Dr Kem Thompson GP
High blood pressure, also known as hypertension, is known as ‘The Silent Killer’ because it has no symptoms but causes damage, while steadfastly leading its victim towards heart disease, increased risk of stroke and an early grave.
What Causes High Blood Pressure?
Unhealthy lifestyle habits are by far the commonest cause of high blood pressure. There are other rare causes, though, eg. certain structural defects of kidneys.
How To Lower Your Blood Pressure
You’ve got two options:
a) You can take medication to lower your blood pressure, which offers a short-term solution, but exposes you to potential side effects from the prescribed medication.
b) Develop healthy lifestyle habits, which is the far superior method of lowering blood pressure, as it offers a long-term solution to the problem, and has absolutely NO side effects. It also empowers you to take back control of your own health and life!
How To Lower Your Blood Pressure With Healthy Lifestyle Habits
In my last KTF article, I wrote about 8 Pillars of a Healthy Lifestyle. All eight pillars, combined, will reduce your blood pressure if you consistently apply them.
Three major areas, which many people struggle with, are stress, nutrition and exercise. There are steps that can be taken to master all three areas.
Stress Management (the First Pillar)
Anything that registers in your body as ‘stress’ causes your body to release the stress hormone, cortisol. Prolonged release contributes to several disease conditions, including high blood pressure.
Three things you can do to reduce your stress levels are: a) respond differently to things. ‘Stress’ is your (chosen) response to – or perception of – an event. Seek professional help, if necessary, to work through issues that burden you.
b) get enough sleep. Sleep disruption keeps your blood pressure raised. Aim to sleep for 6-8 hours each night in pitch dark.
c) get regular exercise. This makes your body release chemicals that cause you to relax and feel good.
Nutrition & Supplementation
This is a big topic, so I’m going to zoom in on four things you can do differently from today in this area, to improve your blood pressure.
a) eliminate all grains and high fructose corn syrup from your diet. These contribute to insulin resistance which, for various reasons, leads to elevated blood pressure.
b) eat more omega-3 rich sources, such as fish, flax seed oil, walnut oil. Include garlic in as many meals as you can, as it helps lower blood pressure.
c) eliminate caffeine. Found in coffee, tea (milder form), coke and such beverages. It’s known to elevate blood pressure.
d) take high quality, pharmaceutical-grade, nutritional supplements, making sure that they contain balanced amounts of essential minerals and vitamins, particularly vitamins C and E, calcium and magnesium. Also check with your GP if you need to be on Vitamin D supplements, as low levels of Vitamin D have been associated with poor blood pressure control.
Regular exercise – of moderate intensity – is a powerful drug. You either make the time to work out regularly, or you’ll have to make the time to visit the doctor when you (inevitably) fall sick.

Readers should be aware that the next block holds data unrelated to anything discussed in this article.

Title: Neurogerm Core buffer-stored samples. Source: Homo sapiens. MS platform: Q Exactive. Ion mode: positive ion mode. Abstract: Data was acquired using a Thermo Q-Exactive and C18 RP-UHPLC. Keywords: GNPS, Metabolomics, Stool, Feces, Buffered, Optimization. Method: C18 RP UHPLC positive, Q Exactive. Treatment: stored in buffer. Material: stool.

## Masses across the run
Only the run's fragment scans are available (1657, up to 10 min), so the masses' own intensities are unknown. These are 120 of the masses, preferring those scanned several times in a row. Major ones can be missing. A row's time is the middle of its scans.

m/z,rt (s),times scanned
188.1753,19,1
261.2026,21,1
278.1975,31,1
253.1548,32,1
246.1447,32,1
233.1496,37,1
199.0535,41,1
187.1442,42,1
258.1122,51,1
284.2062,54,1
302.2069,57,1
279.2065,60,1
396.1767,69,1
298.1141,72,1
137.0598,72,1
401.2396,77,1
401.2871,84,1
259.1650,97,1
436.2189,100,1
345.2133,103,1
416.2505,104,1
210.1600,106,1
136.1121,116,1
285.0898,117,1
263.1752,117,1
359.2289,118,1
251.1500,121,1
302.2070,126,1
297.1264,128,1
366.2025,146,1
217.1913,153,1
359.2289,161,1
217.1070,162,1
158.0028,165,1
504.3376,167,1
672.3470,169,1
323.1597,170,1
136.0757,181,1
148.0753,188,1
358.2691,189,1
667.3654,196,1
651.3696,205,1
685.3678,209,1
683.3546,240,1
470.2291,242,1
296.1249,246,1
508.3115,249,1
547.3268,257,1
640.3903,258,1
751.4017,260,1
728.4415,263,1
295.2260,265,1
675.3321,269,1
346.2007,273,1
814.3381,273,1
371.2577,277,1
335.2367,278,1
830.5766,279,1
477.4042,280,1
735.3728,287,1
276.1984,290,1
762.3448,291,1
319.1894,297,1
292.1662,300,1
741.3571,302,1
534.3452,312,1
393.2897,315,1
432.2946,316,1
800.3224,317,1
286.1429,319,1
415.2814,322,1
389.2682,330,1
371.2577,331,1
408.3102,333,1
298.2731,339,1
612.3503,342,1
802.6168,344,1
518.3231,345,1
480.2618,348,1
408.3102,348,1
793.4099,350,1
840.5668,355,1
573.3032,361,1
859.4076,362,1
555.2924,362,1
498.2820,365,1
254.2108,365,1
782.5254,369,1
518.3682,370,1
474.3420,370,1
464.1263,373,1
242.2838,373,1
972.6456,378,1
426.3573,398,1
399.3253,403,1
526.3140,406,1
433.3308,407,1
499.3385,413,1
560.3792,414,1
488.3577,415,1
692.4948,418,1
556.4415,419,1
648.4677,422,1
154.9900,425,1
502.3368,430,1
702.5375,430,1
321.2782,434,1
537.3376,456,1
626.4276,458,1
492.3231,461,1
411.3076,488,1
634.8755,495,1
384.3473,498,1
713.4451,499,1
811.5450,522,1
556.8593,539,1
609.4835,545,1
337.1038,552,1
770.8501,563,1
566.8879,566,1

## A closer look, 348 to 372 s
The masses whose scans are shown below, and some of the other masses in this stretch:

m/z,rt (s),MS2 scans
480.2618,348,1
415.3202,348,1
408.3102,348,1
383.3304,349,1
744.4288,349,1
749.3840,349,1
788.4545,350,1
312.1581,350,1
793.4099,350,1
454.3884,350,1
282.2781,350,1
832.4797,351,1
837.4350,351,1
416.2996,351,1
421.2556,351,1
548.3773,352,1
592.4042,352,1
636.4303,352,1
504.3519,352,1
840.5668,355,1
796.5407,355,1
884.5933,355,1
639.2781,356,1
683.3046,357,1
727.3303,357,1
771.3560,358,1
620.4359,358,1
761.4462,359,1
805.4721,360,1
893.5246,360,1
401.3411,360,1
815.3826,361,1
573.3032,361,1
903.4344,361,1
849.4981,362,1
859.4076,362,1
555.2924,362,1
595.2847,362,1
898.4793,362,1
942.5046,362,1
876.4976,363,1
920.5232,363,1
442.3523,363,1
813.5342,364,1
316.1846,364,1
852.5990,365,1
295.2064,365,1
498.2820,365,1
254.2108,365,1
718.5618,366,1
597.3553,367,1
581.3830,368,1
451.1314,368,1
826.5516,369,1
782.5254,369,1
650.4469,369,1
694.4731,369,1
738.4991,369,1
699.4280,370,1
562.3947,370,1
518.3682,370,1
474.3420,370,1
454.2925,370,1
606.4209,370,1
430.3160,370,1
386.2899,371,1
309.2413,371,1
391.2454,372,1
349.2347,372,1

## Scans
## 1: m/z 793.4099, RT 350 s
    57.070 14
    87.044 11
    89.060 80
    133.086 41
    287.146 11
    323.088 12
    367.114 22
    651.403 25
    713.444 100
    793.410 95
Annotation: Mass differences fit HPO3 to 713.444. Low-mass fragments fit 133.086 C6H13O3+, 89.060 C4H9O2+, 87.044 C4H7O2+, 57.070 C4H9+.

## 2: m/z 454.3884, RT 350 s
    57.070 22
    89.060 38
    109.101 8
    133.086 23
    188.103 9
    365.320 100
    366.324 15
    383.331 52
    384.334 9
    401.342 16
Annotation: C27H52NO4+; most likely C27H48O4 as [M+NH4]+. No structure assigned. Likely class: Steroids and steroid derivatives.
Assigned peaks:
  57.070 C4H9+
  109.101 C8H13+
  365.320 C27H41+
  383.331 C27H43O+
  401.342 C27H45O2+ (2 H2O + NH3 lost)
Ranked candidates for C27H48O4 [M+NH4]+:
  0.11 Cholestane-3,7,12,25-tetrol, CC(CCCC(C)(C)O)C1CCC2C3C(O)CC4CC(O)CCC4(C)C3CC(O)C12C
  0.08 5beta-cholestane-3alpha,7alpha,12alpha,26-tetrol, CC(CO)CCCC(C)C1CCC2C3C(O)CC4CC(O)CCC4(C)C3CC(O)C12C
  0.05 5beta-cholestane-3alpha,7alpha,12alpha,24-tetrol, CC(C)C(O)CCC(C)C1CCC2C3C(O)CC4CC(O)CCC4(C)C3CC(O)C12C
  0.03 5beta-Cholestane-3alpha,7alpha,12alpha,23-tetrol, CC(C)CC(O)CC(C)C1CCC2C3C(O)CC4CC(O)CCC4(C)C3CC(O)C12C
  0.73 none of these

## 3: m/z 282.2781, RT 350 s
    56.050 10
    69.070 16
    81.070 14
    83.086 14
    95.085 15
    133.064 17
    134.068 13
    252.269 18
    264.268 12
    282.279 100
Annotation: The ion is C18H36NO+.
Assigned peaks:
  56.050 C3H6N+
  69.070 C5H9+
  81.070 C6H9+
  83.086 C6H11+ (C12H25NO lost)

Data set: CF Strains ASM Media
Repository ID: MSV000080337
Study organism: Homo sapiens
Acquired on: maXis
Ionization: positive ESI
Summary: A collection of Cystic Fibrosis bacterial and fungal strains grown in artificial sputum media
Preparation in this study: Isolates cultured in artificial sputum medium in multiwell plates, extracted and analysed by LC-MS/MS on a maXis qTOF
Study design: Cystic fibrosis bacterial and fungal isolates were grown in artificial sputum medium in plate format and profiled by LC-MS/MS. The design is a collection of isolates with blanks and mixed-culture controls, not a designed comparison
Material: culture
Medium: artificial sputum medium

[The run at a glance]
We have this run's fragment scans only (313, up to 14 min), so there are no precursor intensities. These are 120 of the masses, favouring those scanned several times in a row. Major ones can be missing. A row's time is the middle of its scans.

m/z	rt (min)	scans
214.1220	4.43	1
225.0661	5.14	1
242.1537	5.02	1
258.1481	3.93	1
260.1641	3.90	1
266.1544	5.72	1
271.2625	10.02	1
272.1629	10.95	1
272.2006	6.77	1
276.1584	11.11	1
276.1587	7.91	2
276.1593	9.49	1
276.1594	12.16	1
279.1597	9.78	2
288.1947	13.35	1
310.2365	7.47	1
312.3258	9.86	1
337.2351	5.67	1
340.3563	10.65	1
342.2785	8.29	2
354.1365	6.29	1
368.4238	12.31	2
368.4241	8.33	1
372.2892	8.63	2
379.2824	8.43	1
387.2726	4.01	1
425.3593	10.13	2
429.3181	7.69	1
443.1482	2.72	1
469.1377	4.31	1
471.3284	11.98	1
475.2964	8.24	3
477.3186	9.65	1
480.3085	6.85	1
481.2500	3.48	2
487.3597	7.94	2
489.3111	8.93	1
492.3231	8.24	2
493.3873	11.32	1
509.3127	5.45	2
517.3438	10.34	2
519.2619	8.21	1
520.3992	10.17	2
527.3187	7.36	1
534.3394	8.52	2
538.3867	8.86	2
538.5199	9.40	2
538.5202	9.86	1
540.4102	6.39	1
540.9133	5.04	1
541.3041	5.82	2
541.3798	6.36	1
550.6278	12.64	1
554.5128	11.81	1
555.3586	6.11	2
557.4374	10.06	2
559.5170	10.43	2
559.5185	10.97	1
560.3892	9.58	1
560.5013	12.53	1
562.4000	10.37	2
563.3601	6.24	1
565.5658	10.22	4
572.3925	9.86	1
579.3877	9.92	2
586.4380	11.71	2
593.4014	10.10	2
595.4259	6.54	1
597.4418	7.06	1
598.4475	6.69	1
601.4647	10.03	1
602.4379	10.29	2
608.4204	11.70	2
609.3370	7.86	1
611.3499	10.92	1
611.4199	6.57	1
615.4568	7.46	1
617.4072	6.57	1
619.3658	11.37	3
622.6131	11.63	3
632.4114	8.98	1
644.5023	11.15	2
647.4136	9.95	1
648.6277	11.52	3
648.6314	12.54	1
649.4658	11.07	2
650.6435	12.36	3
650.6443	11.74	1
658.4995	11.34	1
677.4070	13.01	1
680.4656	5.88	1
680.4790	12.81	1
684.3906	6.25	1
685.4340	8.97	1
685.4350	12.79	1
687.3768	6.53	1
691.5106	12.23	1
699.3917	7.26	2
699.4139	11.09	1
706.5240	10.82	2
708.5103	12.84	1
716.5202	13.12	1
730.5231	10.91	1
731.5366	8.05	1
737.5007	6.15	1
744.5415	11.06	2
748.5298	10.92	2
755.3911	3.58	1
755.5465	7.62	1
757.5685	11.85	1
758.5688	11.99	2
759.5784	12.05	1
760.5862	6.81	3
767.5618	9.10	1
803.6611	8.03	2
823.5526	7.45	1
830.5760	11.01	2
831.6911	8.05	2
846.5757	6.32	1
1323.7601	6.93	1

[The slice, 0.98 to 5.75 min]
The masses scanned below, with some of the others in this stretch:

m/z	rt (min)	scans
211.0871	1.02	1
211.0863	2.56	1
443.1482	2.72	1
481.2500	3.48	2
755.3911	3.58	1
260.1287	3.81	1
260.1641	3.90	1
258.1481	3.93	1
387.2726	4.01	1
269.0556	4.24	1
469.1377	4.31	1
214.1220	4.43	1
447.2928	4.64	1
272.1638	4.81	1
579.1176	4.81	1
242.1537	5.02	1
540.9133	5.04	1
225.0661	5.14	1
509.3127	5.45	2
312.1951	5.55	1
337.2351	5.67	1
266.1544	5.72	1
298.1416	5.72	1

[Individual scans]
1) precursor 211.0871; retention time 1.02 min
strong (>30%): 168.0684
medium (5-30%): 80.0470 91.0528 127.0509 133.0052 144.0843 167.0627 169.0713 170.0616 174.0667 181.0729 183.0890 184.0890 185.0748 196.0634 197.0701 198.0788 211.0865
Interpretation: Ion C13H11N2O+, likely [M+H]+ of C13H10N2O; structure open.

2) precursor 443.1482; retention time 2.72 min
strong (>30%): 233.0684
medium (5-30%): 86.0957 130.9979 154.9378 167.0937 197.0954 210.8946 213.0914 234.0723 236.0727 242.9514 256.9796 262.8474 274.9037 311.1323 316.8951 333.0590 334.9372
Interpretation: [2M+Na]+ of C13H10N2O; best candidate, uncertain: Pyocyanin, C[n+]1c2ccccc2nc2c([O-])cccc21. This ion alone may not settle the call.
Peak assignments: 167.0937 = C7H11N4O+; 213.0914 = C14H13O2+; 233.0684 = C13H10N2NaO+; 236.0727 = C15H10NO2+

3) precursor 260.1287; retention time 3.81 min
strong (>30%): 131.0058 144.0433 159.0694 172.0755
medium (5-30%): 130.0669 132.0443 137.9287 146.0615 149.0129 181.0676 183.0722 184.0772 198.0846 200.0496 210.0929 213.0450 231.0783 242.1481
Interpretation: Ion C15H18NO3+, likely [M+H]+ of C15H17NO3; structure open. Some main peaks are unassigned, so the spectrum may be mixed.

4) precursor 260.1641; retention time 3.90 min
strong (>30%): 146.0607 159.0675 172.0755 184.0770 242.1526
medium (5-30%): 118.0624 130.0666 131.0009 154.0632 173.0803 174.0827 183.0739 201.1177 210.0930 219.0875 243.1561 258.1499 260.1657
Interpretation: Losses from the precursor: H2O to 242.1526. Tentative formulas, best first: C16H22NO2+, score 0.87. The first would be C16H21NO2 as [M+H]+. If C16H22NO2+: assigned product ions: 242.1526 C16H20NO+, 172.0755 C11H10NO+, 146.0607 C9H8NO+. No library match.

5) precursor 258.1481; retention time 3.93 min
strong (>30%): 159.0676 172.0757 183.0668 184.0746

If you make small changes in each of the areas discussed above you will lower your blood pressure.
You CAN come off your blood pressure medication – the choice is yours to commit to doing what is necessary for this to happen.
HOW TO STAY HEALTHY THIS FESTIVE SEASON
The key to staying healthy this festive season is to be in control of what you eat and drink.
Refuse to follow the herd. Two key strategies to help you do this are:
1) Plan your meals and workouts ahead of time
2) Track everything that goes into your mouth for the next 90 days
Here are some quick tips to empower you to stay healthy over Christmas
1) Let your choices of foods be guided by healthy living principles, such as: more raw than cooked, no fizzy drinks, more fresh foods of different colours per meal, protein with every meal.
2) Work out regularly at least 30 minutes each day; three ten minute sessions or two fifteen minute sessions, built into your day.
3) Drink enough water for your body size, every day. Daily water recommendation per kg body weight = 33ml x body weight in kg. Split into small amounts, spread out and drink throughout the day.
4) Allow yourself a ‘cheat day’ every other week – on the condition that on your ‘cheat day’, you meet the criteria listed below. This way, you remain in control, don’t feel deprived, and you don’t cancel out all the good work you’ve done prior to the ‘cheat day’. Choose the day that will be your ‘cheat day’ – 25th of December, perhaps? And/or 1st of January? On your ‘cheat day’, eat whatever you wish to eat – as long as you adhere to the following:
– Work out twice as much – Drink daily water requirement – Eat at least four portions of vegetables
Make it a happy and healthy Christmas – by design!
Dr Kem Thompson is author of the book Inspirational Blueprints for Personal Success for Women. Visit www.doctorkem.com for more information.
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